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Ghana Hosts State Dinner for Bush


The president and Mrs. Bush are in Ghana where they were the guests of honor at a state dinner hosted by President John Kufuor and his wife, Theresa. VOA White House Correspondent Scott Stearns has the story.

Ghanaian dancers performed at the official dinner at Accra's State Banquet Hall, which was renovated for the 50th anniversary of Ghana's independence last year.

Ghanaian President John Kufuor thanked President Bush for supporting conflict resolution efforts in Somalia, Chad, Kenya, and Sudan. He commended Mr. Bush for working with the heads of the world's leading industrialized nations to cancel $40 billion of debt owed by poor countries to the World Bank and the International Monetary Fund.

President Kufuor said the American leader's decision to extend lower tariffs under the African Growth and Opportunity Act have helped Ghanaian businesses. He thanked Mr. Bush for issuing performance-based grants through the Millennium Challenge Corporation, which currently has a more than $500 millionr compact with Ghana to improve agricultural production.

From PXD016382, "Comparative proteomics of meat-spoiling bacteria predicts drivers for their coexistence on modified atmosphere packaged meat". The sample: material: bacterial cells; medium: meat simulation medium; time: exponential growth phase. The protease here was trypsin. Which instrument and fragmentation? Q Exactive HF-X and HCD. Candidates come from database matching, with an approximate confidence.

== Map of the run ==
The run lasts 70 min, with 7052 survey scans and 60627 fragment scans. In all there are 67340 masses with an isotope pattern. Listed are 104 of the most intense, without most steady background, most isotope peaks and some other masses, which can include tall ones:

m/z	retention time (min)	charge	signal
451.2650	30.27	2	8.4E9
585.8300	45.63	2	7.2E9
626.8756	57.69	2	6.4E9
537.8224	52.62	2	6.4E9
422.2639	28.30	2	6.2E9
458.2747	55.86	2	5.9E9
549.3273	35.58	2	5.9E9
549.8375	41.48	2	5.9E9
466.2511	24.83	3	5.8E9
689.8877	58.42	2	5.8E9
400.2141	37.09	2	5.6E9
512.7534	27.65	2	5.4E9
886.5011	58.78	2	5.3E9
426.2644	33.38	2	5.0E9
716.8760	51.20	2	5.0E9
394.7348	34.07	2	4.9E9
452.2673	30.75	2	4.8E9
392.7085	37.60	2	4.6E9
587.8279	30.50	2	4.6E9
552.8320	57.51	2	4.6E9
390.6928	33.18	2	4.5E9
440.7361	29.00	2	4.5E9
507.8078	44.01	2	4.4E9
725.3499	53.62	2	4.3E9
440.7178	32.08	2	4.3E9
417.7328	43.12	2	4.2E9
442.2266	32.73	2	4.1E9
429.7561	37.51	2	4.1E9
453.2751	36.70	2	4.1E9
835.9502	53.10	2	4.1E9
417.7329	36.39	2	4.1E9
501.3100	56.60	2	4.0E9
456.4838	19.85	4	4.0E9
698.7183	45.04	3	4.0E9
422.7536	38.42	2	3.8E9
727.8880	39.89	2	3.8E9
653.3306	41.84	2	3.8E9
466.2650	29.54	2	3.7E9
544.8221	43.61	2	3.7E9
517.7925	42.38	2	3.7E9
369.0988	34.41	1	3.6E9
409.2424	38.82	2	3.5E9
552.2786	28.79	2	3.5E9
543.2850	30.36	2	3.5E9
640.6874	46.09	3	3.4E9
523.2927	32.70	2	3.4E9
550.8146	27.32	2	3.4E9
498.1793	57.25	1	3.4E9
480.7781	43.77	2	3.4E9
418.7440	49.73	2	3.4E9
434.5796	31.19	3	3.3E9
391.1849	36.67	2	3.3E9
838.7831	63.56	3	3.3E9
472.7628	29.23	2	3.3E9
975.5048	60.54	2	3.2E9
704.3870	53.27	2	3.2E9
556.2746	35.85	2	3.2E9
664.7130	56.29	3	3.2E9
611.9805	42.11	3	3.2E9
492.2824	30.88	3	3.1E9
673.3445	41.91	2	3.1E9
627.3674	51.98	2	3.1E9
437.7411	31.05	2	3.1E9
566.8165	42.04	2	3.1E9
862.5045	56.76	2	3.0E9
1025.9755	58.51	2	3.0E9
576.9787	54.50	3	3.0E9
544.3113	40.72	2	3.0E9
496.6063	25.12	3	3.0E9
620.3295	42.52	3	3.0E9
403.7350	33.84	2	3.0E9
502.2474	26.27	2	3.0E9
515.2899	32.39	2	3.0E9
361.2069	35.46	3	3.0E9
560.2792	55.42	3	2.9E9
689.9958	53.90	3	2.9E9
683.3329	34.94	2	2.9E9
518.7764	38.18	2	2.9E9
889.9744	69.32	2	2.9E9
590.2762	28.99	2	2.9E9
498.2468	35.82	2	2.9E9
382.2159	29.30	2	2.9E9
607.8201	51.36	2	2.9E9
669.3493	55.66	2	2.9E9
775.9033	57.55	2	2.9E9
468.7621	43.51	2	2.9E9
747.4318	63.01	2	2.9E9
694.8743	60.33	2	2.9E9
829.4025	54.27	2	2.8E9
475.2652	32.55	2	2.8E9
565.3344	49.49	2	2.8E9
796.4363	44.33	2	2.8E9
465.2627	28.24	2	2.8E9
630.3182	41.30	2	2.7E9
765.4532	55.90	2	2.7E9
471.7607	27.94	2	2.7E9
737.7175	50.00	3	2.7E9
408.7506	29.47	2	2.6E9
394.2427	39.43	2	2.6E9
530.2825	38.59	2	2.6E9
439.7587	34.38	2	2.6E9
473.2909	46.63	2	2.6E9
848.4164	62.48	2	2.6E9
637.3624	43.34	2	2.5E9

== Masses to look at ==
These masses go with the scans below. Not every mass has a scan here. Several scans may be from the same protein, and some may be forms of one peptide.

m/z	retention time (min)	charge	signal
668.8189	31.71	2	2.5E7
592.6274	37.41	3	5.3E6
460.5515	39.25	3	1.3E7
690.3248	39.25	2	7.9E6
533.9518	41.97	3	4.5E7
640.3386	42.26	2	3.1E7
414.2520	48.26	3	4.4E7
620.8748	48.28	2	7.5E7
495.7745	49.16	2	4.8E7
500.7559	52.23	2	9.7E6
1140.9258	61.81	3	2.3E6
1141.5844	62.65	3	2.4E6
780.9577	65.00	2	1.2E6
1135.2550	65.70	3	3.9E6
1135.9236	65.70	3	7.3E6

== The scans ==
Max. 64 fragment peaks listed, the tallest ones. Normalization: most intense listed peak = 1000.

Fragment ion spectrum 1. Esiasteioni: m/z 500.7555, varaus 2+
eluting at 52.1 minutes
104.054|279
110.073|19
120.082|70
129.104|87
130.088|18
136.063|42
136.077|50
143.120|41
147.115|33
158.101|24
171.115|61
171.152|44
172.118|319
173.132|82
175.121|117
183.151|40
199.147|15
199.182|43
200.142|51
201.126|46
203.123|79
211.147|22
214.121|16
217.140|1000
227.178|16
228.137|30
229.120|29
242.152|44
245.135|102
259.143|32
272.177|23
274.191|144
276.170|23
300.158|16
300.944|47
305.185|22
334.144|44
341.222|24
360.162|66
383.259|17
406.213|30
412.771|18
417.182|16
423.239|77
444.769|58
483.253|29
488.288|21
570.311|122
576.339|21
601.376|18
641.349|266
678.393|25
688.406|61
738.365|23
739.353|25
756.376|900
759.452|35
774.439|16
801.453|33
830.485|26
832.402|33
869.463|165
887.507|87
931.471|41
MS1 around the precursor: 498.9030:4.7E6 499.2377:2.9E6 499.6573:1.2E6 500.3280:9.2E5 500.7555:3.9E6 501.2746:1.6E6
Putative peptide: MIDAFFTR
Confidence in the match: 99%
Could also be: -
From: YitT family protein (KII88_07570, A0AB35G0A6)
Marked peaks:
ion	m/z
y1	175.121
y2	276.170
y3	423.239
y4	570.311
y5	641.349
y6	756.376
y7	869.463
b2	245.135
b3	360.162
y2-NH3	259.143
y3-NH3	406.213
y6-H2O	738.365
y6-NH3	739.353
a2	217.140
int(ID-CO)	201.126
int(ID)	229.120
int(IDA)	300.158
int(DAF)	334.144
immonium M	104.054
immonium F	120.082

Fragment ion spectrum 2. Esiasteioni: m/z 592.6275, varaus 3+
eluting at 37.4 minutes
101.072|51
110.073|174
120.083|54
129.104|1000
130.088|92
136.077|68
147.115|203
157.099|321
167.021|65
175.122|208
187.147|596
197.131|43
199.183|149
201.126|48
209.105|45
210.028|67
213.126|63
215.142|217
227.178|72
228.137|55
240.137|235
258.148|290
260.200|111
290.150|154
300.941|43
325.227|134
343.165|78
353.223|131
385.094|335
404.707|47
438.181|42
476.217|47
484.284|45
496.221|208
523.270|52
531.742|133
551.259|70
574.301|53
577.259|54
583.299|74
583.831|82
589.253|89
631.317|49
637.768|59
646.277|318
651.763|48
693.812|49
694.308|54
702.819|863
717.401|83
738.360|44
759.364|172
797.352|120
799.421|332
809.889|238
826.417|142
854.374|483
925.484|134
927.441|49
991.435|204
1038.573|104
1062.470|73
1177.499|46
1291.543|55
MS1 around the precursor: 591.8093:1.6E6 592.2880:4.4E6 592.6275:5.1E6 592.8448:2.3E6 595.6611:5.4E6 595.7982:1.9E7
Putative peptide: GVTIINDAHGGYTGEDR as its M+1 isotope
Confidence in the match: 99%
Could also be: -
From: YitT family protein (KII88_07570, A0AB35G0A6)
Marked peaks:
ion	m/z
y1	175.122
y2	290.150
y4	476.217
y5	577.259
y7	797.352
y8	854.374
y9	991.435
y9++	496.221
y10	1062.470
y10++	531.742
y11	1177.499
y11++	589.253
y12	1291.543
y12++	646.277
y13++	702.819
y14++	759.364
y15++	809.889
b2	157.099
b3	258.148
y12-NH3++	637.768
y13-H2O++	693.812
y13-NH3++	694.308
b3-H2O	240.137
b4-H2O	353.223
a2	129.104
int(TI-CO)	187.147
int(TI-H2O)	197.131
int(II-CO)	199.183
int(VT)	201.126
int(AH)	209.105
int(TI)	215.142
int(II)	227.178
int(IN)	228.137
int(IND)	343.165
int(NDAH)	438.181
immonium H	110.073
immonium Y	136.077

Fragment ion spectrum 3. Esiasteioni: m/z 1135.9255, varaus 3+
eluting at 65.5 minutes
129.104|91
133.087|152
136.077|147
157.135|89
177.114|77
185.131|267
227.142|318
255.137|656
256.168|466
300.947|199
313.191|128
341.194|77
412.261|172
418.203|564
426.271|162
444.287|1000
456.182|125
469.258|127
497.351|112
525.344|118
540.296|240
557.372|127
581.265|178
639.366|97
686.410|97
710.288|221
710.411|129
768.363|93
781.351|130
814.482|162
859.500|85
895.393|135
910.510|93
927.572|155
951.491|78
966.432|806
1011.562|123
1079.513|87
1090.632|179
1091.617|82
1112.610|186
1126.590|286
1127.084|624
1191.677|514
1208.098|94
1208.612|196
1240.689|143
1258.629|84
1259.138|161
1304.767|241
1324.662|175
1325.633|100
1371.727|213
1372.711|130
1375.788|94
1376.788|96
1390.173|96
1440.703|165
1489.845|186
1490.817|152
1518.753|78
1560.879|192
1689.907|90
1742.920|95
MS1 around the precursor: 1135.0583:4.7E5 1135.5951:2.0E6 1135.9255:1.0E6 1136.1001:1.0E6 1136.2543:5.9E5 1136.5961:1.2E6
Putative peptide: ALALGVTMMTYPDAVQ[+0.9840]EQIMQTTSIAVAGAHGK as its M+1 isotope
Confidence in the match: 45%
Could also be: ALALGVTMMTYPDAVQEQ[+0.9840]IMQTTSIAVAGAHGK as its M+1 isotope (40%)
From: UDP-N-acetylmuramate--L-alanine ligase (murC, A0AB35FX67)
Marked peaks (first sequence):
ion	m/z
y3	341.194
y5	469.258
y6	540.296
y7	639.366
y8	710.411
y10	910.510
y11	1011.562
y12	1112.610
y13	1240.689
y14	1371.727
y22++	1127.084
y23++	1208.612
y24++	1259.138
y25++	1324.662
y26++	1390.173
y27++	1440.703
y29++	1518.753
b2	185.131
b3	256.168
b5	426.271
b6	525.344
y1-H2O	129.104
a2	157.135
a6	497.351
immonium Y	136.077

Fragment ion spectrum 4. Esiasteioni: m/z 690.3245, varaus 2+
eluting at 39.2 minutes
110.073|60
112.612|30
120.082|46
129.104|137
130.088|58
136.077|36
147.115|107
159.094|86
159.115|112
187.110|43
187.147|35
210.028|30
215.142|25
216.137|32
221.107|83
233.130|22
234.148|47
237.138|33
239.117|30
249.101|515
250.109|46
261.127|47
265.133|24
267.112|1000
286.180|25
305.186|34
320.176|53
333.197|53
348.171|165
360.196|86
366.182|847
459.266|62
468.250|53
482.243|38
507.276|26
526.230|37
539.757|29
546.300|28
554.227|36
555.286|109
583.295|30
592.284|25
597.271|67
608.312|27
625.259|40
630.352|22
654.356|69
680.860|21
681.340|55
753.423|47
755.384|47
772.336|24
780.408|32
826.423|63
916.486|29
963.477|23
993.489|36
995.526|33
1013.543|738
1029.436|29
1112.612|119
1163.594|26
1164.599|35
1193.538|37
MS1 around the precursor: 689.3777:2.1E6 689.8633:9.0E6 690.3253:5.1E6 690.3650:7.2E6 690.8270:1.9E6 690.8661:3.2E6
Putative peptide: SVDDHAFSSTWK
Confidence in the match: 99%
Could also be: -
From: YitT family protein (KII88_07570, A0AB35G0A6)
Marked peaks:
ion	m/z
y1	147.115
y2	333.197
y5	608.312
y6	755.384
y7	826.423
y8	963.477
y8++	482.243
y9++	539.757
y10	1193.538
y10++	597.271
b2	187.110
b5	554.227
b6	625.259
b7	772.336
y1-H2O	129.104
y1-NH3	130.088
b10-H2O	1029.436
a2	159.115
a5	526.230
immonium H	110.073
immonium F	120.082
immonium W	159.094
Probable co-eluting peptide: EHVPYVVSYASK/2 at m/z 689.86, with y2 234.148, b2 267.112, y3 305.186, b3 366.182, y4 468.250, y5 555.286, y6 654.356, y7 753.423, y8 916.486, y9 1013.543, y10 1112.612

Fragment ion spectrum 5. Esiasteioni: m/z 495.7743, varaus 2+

"We note with great admiration your commitment to the respect of human rights, democracy, and good governance as well as your humanitarian support for the drive toward poverty alleviation," he said.

President Bush's father has the international airport in Houston, Texas named after him. Now George W. Bush has his own road in Accra. President Kufuor announced the renaming of one of the capital's busiest routes, which is being rebuilt as a 14-kilometer, six-lane highway. "Henceforth, it will be called the George Bush Motorway," he said.

President Bush responded by joking about the traffic problems his visit here has created as security has shut down roads around his event sites. "The next time I come and ride on the George Bush Motorway, I promise that we will not shut the highway down," he said.

In his toast, President Bush called President Kufuor a close friend, saying the outgoing head of the African Union has earned the respect of leaders around the world. "We first met in 2001. We were new presidents. And here we are nearly seven years later, and we are fixing to leave office. But we both vow we will finish strong with our heads held high," he said.

President Bush finishes this trip to Africa Thursday in Liberia.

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